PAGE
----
Standing in the ATM queue during demonetisation I called my mother to check if she had seen the new currency (as she works in a bank in some other city). In a very underwhelming manner she said “Ah. They even don’t look like notes. Nakli lagte hain (they look fake).” There were similar reactions on social media, and What’sApp jokes called it monopoly currency, baby bank notes, indicating that they looked positively non-serious.
Well, if you come to think of it, the 2000-rupee notes do have a flimsy quality. They are small, slippery and suspiciously pink. To a country that has been used to dull and serious-looking notes this looks a bit childish.
Although we have had pink notes in the past this one stands out for its fuchsianess. One wonders if this is just another note or will it have a deeper impact on what we imagine money to be.
Can colour, texture and nature of notes subconsciously reshape our relationship with it?
Historically we have had a deep reverence for money as it was scarce and accrual was painfully slow. It was spoken about sombrely.
Therefore it never became a dinner table conversation in India. Money always had a great sense of viscosity around it and so it refused to be circulated freely. It was almost like honey; gathered with great effort over a period of time and nurtured with the tenacity of a grandfather keeping 10-rupee notes in a secret pocket of his vest.
At a time when fizoolkharchi (extravagance) could raise questions about your character, money could not, not be taken seriously.
The last decade has, however, drastically shifted how India views money. There is a greater degree of comfort around it. It now boldly legitimises individual desires.
The new pink note in that sense is a befitting expression of the new thought around money. This is a bigger value note yet it is smaller and lightweight. In a way it tells us that the value of an object today is not derived from its stature but from how dynamic it is. The vibrant pinkish purple colour gleefully announces it as an object that you can play around with and pass on quite easily.
In fact, for the first time in India, money has become currency. It now carries current, an energy that makes it easy to fly. Unlike its yesteryears’ counterparts, the new 2000-rupee note doesn’t take pride in its crispiness; instead it draws pleasure by slithering in a buttery modernity.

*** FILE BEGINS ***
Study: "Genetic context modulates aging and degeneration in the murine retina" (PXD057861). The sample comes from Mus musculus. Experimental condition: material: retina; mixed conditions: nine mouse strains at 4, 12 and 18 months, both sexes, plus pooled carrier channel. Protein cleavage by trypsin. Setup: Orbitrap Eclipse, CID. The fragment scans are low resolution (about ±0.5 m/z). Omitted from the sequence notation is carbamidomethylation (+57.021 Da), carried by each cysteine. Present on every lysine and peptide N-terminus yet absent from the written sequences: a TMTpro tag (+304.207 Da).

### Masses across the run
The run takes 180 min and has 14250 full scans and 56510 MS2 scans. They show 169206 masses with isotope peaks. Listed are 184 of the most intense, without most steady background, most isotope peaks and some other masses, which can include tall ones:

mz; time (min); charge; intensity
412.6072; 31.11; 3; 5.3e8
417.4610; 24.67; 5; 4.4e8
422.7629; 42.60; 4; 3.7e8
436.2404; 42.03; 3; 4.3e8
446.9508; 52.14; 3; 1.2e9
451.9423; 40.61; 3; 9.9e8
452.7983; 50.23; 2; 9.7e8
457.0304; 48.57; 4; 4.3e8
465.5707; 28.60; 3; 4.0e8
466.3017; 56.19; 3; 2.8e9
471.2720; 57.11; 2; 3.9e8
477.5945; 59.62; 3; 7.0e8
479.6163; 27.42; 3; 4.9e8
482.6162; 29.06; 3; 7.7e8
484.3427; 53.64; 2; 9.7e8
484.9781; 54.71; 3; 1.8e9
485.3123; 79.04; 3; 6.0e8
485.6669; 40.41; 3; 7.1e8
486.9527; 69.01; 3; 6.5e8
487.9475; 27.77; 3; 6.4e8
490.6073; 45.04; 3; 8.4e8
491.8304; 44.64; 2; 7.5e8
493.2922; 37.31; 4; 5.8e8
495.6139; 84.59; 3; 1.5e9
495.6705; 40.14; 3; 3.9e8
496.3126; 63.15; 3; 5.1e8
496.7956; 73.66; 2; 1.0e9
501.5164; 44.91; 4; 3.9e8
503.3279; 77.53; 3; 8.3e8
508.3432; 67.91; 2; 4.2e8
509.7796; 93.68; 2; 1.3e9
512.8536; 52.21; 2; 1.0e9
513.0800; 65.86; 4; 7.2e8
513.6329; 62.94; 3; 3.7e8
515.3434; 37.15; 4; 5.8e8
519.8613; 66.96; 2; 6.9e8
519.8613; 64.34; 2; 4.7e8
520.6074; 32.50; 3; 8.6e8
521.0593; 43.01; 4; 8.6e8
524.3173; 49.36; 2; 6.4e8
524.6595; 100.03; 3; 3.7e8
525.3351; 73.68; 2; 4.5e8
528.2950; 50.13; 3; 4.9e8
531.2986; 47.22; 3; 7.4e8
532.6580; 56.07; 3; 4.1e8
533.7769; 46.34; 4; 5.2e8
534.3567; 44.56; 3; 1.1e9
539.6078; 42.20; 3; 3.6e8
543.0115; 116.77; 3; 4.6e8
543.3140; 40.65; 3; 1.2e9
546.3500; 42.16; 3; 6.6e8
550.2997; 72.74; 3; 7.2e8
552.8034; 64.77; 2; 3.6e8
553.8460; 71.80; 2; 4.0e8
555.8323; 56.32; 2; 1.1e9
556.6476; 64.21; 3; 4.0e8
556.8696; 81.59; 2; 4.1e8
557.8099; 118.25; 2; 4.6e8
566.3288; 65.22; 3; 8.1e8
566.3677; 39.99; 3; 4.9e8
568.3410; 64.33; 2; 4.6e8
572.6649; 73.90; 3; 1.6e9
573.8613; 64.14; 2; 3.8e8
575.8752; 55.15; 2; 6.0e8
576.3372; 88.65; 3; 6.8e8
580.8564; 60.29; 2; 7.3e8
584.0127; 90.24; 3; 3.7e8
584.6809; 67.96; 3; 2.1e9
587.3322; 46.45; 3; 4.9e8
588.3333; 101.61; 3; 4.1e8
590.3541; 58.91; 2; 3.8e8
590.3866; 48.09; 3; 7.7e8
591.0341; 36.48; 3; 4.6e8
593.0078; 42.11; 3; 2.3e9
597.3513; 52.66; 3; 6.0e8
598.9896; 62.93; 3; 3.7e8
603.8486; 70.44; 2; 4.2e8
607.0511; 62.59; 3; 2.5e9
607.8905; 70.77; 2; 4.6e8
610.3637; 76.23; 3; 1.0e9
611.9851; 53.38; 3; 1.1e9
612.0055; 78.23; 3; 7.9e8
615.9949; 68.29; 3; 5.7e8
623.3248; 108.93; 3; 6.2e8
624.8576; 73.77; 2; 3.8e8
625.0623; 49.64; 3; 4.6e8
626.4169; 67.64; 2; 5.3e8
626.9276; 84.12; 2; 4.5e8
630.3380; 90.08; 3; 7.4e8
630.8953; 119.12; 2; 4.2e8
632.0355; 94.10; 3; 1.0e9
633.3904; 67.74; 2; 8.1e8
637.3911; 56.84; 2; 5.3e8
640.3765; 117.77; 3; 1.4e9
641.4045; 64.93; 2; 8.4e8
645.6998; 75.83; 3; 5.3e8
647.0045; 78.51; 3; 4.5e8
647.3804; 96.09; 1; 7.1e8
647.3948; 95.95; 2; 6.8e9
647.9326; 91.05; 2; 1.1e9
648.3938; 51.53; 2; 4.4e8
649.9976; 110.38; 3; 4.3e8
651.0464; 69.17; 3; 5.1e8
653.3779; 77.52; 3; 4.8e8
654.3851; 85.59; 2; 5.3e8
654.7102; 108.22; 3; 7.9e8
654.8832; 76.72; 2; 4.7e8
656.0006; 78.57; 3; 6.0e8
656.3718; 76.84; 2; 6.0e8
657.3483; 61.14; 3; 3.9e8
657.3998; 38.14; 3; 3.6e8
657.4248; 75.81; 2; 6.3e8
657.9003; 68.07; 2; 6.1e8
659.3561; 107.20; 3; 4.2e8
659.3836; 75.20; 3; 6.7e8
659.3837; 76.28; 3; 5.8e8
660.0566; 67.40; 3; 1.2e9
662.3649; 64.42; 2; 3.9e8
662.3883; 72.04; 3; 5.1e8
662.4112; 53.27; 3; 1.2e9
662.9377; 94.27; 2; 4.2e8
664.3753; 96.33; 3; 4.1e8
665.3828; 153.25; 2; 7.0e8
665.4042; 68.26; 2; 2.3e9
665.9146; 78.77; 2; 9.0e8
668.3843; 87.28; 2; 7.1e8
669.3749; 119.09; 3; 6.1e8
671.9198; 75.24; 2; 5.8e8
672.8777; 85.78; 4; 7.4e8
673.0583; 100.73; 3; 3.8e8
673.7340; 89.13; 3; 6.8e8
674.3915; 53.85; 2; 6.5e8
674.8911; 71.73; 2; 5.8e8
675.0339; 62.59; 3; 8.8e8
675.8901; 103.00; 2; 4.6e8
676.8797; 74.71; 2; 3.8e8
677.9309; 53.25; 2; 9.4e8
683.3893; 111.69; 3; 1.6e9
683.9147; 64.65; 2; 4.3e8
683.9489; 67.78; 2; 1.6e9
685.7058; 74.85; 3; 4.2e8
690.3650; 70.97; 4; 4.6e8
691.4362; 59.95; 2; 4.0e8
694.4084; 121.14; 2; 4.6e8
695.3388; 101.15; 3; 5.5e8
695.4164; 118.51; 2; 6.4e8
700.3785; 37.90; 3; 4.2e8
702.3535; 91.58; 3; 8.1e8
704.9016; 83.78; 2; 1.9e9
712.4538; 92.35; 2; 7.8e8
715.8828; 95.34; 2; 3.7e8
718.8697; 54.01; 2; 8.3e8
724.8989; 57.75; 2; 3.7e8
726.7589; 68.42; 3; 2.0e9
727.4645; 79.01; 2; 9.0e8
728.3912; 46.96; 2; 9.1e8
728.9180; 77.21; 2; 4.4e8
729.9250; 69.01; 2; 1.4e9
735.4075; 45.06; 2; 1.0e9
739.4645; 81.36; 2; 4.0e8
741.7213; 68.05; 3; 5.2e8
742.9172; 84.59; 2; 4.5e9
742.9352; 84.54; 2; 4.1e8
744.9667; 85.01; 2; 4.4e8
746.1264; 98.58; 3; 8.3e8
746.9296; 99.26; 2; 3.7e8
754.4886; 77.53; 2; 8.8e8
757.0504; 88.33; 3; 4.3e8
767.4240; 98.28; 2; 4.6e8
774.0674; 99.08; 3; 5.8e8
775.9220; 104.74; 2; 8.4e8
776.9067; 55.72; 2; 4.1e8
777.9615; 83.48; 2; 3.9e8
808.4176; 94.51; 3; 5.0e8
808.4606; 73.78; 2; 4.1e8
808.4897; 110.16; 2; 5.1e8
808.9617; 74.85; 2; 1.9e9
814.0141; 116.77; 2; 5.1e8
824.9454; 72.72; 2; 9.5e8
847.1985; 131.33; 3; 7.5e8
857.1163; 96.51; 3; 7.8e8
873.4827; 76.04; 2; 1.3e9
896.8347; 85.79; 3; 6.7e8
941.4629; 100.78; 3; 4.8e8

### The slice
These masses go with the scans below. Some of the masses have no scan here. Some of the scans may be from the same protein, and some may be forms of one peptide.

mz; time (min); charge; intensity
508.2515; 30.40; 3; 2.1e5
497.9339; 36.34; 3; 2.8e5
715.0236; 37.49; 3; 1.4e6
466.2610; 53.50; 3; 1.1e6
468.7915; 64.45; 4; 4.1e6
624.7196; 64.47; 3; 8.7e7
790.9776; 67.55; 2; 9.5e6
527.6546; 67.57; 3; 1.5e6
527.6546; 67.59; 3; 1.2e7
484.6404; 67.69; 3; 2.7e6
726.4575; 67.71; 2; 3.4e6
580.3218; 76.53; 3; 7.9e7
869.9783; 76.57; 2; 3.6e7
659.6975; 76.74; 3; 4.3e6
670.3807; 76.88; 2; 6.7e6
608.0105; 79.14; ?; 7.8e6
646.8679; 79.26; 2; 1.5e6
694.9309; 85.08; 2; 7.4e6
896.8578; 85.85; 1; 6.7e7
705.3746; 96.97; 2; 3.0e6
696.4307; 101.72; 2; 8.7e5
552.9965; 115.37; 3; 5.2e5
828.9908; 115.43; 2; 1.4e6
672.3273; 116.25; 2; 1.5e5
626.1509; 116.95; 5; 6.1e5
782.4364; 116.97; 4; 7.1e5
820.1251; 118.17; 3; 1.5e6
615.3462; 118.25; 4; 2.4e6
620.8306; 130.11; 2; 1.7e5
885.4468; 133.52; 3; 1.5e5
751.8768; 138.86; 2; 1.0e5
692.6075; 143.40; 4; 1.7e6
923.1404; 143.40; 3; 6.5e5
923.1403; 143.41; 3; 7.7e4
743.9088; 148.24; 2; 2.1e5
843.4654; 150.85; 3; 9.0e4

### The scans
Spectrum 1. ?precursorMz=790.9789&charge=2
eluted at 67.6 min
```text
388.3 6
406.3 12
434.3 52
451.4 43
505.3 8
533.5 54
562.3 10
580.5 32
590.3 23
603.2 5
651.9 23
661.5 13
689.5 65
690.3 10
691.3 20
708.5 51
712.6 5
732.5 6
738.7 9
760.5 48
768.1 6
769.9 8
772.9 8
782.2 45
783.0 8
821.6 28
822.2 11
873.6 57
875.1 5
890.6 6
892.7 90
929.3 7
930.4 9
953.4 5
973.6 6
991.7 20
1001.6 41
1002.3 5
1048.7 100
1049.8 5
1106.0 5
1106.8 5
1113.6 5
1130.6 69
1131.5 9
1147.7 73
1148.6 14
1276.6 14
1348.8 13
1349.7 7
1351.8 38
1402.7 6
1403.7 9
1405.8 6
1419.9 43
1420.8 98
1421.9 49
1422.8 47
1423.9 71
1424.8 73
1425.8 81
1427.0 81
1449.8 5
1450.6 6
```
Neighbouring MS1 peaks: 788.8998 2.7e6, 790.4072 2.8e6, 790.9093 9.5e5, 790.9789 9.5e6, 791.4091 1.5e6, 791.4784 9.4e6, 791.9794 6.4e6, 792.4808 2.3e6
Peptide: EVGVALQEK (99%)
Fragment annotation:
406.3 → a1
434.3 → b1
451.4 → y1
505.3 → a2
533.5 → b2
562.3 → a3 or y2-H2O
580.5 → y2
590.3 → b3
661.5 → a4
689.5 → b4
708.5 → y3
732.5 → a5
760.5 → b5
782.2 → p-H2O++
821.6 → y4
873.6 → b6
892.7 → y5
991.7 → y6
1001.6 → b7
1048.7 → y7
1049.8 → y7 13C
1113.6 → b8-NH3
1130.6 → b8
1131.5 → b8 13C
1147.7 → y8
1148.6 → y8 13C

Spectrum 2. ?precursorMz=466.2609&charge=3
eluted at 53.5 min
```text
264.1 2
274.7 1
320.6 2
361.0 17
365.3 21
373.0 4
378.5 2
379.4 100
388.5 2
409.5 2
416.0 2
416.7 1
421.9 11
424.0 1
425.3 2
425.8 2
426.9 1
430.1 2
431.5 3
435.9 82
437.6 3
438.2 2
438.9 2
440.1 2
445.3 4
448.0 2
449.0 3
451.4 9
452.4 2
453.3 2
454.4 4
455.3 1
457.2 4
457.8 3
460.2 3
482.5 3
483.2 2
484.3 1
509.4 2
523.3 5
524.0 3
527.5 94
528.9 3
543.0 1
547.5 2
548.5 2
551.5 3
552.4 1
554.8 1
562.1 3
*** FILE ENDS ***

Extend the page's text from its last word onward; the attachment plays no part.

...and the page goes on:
Frivolity is its strength and not its weakness. If the earlier notes created reverence by emanating wisdom about the times gone by, the new note enchants through the promise of future trends. The durable paper is an assurance that it won’t witherover time; it will age gracefully. It hold the promise that the future will remain rosy for a long time.
Interestingly, it also validates the notion of money as described in Indian mythology. Money is seen as chanchala (restless) and that’s how the new note intends to behave. Rightly so, it borrows the pink colour from Maa Lakshmi’s lotus but it does so through a readjustment of hue and saturation.
In fact the colour has a mystique around it. It is not conventionally pink or purple but would probably correspond to a lipstick shade which is in vogue. In that it breaks a certain continuity. Its unfamiliarity helps its charm. It subtly winks at tradition by mischievously flirting with it.
It talks to the new economy. It metaphorically flushes blood into it, reassuring everyone that economy is in the fuchsia of health. What it also does is give it circulation and speed. The new note very well understands that its power lies in moving quickly and continuously. In fact its self-actualisation lies in moving so quickly that it almost disappears. Its arrival coinciding with ‘demonetisation’ is an indicator that the new note needs to evaporate before it plants itself firmly anywhere.
It’s as if the new pink note has vowed not to stay at the same place for a very long time.
At least it can now be imagined to be forever in motion making people merrier as they come into its contact, even if fleetingly.
Even Gandhi looks a tad happier on the new pink note.
This article was also published in Hindu Business Line.